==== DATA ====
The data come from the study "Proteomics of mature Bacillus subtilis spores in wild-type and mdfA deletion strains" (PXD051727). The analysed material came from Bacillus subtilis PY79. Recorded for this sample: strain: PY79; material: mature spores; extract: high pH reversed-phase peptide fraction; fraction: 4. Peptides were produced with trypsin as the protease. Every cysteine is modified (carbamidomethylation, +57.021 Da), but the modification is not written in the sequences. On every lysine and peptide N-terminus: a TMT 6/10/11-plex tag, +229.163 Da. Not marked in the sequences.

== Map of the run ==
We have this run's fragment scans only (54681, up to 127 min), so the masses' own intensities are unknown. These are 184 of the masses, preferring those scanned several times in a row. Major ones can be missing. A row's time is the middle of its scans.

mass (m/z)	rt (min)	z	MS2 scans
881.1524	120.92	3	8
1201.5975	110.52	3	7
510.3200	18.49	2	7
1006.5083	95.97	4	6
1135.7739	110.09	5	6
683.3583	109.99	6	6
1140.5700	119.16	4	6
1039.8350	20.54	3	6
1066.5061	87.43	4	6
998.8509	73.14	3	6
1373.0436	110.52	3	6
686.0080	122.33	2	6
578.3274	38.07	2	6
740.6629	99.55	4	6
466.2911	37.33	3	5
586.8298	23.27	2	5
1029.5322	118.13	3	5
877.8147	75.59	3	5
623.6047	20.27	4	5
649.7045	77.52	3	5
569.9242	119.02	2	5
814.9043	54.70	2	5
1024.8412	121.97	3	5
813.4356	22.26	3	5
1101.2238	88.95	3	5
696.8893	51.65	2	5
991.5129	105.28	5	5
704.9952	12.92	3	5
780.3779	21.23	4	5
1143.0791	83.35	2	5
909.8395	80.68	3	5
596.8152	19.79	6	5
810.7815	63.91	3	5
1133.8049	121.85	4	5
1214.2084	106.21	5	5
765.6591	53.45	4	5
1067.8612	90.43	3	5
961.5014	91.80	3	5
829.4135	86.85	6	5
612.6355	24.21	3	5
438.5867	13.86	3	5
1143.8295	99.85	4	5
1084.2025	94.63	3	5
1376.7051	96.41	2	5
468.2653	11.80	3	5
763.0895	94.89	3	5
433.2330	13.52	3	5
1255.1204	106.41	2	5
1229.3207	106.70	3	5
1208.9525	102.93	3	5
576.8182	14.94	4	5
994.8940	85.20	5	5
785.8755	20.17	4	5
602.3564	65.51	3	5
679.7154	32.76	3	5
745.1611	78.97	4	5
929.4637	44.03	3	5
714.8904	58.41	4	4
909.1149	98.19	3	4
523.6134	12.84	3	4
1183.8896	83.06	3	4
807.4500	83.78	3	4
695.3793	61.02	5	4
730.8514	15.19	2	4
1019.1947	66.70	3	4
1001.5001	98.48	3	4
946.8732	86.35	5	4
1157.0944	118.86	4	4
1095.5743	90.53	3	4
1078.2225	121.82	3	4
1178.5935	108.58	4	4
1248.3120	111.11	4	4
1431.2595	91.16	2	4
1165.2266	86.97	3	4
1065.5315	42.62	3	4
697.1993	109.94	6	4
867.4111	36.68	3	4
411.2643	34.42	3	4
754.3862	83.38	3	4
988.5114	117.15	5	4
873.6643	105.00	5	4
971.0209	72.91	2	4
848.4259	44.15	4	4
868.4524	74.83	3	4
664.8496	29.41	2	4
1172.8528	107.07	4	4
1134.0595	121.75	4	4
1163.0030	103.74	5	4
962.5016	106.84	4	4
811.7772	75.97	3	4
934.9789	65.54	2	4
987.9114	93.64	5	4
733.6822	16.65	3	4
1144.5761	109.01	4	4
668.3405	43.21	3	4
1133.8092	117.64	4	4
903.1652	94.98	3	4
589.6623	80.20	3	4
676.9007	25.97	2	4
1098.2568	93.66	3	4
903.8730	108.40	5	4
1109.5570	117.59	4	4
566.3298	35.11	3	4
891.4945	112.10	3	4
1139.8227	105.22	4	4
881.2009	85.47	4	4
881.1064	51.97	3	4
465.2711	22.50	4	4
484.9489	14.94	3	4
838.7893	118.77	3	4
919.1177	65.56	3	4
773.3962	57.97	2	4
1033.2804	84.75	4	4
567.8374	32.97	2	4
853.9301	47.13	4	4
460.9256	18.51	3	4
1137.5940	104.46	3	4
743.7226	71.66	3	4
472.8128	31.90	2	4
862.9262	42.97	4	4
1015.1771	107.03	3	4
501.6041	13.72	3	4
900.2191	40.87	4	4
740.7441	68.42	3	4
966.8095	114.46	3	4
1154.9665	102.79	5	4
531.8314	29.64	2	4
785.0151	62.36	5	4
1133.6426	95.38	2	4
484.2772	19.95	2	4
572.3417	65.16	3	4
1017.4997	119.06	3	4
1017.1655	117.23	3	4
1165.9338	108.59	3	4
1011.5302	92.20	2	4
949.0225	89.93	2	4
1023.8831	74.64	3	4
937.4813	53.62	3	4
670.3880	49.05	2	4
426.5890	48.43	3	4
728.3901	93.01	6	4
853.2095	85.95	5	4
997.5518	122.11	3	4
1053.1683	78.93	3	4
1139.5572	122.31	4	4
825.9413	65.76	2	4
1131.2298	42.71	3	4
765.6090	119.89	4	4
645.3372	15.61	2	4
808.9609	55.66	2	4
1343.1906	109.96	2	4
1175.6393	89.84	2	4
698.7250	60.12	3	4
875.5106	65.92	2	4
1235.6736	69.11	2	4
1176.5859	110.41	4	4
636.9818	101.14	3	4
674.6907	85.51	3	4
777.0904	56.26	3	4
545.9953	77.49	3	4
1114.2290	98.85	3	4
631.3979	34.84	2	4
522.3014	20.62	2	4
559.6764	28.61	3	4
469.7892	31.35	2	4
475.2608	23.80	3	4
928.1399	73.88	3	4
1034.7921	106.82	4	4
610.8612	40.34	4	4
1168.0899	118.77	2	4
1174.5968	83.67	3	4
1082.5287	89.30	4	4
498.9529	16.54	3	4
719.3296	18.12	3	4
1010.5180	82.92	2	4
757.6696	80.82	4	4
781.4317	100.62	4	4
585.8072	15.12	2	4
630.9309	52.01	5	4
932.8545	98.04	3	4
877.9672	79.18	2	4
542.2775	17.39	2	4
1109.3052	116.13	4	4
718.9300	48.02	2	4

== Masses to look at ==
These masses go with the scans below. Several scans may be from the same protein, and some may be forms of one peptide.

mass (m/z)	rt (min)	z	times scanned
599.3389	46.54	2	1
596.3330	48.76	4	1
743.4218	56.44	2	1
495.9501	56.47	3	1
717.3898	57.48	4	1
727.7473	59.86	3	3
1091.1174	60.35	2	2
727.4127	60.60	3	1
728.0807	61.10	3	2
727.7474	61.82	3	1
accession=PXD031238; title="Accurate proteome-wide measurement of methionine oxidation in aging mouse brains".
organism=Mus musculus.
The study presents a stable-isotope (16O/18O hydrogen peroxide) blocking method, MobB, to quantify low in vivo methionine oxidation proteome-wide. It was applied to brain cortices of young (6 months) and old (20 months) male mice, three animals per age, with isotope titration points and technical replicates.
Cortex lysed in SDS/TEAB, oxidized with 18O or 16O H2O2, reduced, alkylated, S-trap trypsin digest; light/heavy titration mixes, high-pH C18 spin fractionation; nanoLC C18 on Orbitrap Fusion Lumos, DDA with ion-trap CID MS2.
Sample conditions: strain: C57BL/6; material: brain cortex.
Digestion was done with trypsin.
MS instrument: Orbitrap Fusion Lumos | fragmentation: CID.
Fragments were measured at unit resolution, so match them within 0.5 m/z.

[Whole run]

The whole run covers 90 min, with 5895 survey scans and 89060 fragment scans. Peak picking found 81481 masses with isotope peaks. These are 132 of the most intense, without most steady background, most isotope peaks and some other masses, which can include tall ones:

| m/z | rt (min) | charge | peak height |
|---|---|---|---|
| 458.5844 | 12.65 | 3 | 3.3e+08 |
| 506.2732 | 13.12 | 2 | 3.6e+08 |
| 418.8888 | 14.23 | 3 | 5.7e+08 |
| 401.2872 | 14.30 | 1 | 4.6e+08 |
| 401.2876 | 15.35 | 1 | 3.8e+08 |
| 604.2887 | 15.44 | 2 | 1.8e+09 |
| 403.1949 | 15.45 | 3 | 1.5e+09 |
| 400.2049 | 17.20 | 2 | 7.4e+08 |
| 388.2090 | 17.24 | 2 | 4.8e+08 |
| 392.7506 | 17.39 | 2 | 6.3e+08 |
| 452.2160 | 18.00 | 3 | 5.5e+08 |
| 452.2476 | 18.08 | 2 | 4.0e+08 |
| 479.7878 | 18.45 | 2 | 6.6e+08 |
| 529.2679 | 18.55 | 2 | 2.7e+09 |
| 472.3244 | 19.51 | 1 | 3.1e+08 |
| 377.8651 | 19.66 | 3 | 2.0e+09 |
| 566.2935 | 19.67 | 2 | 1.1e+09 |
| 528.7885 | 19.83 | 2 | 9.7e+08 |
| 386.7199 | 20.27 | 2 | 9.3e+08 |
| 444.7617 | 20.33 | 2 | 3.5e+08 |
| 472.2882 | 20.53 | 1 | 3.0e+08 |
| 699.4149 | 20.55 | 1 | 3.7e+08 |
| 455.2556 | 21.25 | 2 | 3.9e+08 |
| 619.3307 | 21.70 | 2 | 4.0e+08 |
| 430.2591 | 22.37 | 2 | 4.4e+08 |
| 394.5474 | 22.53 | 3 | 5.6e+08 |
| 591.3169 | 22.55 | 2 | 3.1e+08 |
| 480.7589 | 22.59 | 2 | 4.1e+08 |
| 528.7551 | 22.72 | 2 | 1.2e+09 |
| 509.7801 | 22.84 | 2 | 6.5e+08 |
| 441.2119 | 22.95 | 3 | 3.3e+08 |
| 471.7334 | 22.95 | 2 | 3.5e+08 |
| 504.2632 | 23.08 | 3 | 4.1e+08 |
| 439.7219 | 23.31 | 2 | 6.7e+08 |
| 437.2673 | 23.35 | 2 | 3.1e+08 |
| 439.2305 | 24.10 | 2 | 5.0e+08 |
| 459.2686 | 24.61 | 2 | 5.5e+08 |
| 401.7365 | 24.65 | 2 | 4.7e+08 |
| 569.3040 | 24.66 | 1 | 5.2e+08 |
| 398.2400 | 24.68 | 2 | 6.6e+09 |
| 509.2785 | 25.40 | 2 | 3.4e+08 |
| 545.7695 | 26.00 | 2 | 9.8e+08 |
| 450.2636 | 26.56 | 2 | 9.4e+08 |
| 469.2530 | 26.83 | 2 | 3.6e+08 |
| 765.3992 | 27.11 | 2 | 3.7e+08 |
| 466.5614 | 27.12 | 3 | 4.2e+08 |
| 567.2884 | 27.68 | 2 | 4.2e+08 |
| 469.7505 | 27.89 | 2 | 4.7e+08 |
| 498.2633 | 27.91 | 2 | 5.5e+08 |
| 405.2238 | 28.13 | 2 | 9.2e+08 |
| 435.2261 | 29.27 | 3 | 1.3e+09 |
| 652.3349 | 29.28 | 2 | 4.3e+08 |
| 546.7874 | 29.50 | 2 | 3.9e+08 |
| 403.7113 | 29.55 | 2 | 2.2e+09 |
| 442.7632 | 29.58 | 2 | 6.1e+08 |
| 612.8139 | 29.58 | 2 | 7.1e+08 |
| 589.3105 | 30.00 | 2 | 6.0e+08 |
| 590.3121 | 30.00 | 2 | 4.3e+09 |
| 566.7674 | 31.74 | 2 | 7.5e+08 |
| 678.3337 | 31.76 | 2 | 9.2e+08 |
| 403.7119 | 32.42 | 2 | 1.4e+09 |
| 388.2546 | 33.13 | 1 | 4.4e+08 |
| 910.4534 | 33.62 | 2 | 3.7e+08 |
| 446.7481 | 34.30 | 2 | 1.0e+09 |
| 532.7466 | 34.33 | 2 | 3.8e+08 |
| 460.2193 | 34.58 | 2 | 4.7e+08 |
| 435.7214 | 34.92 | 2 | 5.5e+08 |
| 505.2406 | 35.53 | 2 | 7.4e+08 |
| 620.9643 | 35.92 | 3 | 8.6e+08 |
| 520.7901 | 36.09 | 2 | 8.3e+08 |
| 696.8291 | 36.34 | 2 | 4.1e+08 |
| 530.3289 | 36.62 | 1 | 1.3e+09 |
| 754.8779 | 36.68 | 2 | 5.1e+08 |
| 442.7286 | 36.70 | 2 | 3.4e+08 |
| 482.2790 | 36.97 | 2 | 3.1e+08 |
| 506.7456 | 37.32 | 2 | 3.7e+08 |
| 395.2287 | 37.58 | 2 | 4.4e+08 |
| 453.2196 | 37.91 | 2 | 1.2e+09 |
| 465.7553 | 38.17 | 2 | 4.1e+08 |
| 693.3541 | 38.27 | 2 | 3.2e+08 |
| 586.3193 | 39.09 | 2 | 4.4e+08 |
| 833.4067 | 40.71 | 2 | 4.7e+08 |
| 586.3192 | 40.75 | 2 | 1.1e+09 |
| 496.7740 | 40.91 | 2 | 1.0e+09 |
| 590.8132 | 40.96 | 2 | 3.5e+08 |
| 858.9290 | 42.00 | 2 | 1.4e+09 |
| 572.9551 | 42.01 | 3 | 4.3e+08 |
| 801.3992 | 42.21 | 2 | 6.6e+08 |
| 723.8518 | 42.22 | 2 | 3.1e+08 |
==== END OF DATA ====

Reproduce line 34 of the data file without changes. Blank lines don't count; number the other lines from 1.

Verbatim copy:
1143.0791	83.35	2	5